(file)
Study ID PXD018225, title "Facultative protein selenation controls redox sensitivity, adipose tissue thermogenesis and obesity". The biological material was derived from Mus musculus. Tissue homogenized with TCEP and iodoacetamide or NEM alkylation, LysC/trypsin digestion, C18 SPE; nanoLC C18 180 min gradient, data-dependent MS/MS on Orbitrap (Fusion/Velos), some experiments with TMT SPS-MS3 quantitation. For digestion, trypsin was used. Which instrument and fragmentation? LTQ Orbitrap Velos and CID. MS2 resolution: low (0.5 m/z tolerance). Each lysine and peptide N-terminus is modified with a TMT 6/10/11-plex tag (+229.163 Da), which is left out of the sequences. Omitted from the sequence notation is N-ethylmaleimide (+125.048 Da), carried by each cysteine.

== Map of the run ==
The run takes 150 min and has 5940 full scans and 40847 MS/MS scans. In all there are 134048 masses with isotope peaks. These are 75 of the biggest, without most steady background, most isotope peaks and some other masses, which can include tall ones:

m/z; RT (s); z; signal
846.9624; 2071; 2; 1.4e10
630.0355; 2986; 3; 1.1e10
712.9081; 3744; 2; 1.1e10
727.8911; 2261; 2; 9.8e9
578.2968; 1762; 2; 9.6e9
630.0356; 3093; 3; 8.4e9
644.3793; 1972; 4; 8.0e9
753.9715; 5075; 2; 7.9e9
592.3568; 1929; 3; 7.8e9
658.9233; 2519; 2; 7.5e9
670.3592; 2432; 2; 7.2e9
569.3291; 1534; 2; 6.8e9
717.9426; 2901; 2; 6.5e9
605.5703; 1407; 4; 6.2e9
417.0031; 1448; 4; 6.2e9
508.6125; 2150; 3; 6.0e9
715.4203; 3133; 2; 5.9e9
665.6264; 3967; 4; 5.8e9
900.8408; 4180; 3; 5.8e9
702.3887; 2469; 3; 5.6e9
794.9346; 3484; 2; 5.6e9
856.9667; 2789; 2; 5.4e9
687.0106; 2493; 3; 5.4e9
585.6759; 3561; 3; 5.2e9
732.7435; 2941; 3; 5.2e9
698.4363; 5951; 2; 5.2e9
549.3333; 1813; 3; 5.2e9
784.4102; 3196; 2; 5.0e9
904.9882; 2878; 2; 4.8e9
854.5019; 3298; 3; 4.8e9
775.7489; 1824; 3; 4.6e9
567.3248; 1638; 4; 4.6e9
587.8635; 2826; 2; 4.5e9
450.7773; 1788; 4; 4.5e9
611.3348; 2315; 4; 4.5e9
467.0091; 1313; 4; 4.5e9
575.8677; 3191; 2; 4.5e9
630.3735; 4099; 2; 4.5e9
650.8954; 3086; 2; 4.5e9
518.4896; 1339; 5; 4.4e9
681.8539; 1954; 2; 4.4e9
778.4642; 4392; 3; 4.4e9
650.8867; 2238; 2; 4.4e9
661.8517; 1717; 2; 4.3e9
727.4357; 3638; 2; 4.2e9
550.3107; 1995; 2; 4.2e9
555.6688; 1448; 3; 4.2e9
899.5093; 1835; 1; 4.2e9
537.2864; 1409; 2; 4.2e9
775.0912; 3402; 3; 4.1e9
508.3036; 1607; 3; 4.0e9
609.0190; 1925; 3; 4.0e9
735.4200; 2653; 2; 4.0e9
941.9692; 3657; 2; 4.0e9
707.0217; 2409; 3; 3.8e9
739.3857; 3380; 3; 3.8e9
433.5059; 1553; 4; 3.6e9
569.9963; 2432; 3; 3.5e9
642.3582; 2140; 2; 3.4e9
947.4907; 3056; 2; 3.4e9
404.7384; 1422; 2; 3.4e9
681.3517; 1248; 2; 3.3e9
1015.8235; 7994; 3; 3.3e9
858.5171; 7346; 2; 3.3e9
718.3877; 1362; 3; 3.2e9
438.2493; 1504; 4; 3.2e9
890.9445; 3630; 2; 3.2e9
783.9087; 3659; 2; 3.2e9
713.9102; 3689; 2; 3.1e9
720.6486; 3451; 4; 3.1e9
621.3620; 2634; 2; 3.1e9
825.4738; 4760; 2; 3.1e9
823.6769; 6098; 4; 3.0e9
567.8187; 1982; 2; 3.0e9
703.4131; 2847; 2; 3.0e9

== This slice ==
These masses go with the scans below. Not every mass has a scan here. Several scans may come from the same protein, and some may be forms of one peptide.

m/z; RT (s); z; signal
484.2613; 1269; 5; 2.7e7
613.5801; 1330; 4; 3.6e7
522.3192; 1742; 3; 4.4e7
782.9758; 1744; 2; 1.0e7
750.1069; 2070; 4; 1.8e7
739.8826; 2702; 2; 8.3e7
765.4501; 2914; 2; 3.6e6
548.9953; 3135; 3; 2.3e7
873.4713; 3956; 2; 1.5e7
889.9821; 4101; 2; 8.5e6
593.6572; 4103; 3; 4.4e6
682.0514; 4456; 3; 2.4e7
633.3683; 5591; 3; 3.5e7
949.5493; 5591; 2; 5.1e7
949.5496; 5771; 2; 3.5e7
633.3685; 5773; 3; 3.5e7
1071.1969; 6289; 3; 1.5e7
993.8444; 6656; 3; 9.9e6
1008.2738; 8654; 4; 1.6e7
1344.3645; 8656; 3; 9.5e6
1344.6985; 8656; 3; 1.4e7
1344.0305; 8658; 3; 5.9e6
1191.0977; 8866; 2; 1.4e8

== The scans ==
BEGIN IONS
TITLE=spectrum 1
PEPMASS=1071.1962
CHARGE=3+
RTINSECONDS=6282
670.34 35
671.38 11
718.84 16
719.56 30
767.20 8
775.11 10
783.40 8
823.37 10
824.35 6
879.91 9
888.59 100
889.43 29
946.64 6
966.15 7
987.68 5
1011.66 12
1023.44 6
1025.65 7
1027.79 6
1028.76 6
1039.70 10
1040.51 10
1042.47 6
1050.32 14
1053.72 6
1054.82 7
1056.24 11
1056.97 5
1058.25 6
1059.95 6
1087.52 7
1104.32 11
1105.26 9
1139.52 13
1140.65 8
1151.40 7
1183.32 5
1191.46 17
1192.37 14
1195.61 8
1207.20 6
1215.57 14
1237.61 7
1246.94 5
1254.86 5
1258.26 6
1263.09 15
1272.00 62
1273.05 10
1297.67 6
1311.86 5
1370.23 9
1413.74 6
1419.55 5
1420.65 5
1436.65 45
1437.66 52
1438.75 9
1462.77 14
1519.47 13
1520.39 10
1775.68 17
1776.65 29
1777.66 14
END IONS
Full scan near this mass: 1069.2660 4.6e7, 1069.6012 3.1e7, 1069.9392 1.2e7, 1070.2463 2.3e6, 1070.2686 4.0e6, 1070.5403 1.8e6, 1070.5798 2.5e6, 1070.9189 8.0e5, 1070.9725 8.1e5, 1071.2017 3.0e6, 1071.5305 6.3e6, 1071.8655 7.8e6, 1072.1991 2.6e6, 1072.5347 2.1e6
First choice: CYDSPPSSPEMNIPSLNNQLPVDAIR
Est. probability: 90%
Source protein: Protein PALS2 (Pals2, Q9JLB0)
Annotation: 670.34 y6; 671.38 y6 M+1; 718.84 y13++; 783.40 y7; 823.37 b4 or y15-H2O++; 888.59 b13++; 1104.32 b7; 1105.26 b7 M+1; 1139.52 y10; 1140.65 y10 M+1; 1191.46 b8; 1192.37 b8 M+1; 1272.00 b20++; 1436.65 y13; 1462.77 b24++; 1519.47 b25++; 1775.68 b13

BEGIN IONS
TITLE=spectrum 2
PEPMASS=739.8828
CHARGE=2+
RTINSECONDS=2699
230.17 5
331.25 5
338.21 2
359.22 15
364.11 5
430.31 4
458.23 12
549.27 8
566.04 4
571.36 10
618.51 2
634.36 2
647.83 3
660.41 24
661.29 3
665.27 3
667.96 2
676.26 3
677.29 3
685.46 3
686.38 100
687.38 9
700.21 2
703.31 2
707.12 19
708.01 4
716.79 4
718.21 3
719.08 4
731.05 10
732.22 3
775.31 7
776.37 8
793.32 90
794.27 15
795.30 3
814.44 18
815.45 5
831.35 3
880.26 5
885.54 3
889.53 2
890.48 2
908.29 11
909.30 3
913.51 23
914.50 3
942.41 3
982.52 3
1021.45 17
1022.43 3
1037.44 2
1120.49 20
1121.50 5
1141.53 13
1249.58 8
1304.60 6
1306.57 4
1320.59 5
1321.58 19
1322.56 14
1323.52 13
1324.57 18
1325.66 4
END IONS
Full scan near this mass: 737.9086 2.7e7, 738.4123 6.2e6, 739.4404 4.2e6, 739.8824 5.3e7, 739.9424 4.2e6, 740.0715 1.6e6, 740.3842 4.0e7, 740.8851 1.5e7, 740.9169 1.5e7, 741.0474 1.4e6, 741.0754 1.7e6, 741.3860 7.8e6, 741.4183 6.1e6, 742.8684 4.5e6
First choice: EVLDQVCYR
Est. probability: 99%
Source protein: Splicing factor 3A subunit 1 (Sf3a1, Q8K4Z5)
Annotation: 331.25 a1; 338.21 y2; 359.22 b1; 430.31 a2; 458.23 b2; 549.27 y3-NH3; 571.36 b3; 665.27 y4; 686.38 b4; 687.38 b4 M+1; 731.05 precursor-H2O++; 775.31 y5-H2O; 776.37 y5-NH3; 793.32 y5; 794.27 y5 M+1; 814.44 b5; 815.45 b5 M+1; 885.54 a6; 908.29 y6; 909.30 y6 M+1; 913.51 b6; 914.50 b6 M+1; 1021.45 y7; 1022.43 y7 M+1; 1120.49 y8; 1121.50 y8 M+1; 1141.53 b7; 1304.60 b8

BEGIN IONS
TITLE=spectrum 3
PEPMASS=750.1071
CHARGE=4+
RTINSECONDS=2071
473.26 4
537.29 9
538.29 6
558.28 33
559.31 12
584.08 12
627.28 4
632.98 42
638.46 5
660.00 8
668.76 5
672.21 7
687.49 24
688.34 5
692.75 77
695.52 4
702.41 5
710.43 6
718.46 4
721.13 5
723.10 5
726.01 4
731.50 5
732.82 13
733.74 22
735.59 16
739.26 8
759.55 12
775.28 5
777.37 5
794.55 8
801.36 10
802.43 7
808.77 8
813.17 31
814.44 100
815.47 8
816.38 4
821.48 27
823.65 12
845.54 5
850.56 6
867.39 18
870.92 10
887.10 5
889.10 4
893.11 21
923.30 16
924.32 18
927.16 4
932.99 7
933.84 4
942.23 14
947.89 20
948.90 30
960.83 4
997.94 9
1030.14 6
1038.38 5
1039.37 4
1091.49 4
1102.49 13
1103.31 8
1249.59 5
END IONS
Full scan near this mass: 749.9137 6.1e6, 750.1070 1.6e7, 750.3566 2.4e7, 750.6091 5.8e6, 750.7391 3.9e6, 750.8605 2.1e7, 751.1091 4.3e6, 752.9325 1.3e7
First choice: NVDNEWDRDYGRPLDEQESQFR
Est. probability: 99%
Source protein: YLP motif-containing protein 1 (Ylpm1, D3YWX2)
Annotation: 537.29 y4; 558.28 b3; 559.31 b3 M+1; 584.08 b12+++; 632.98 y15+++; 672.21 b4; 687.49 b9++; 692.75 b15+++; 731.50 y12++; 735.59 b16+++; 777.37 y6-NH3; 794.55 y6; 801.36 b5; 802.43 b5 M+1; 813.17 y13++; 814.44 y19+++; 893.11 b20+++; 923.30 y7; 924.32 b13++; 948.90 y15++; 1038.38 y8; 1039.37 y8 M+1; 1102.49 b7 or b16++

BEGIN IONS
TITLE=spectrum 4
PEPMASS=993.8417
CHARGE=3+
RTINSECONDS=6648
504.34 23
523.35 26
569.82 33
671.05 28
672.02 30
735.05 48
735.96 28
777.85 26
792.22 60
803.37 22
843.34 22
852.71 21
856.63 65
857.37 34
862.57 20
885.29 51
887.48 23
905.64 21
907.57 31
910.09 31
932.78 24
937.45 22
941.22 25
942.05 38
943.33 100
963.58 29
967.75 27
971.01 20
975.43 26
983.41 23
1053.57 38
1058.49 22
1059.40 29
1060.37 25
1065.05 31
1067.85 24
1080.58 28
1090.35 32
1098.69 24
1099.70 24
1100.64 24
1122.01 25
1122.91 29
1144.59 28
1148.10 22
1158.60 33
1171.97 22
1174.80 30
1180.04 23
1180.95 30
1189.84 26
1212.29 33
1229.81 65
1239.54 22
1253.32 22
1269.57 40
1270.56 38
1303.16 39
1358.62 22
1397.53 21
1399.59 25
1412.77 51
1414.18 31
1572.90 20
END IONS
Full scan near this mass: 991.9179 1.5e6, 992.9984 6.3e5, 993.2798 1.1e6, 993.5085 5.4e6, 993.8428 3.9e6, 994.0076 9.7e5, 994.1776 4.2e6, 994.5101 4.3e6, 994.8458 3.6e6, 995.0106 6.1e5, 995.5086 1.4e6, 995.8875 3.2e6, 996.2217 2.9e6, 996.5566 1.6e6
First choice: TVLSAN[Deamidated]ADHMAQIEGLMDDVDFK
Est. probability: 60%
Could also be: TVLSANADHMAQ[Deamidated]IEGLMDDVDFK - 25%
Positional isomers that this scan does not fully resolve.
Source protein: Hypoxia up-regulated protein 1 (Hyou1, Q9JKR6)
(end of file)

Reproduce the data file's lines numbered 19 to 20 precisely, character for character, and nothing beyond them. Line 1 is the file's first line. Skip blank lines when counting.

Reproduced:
417.0031; 1448; 4; 6.2e9
508.6125; 2150; 3; 6.0e9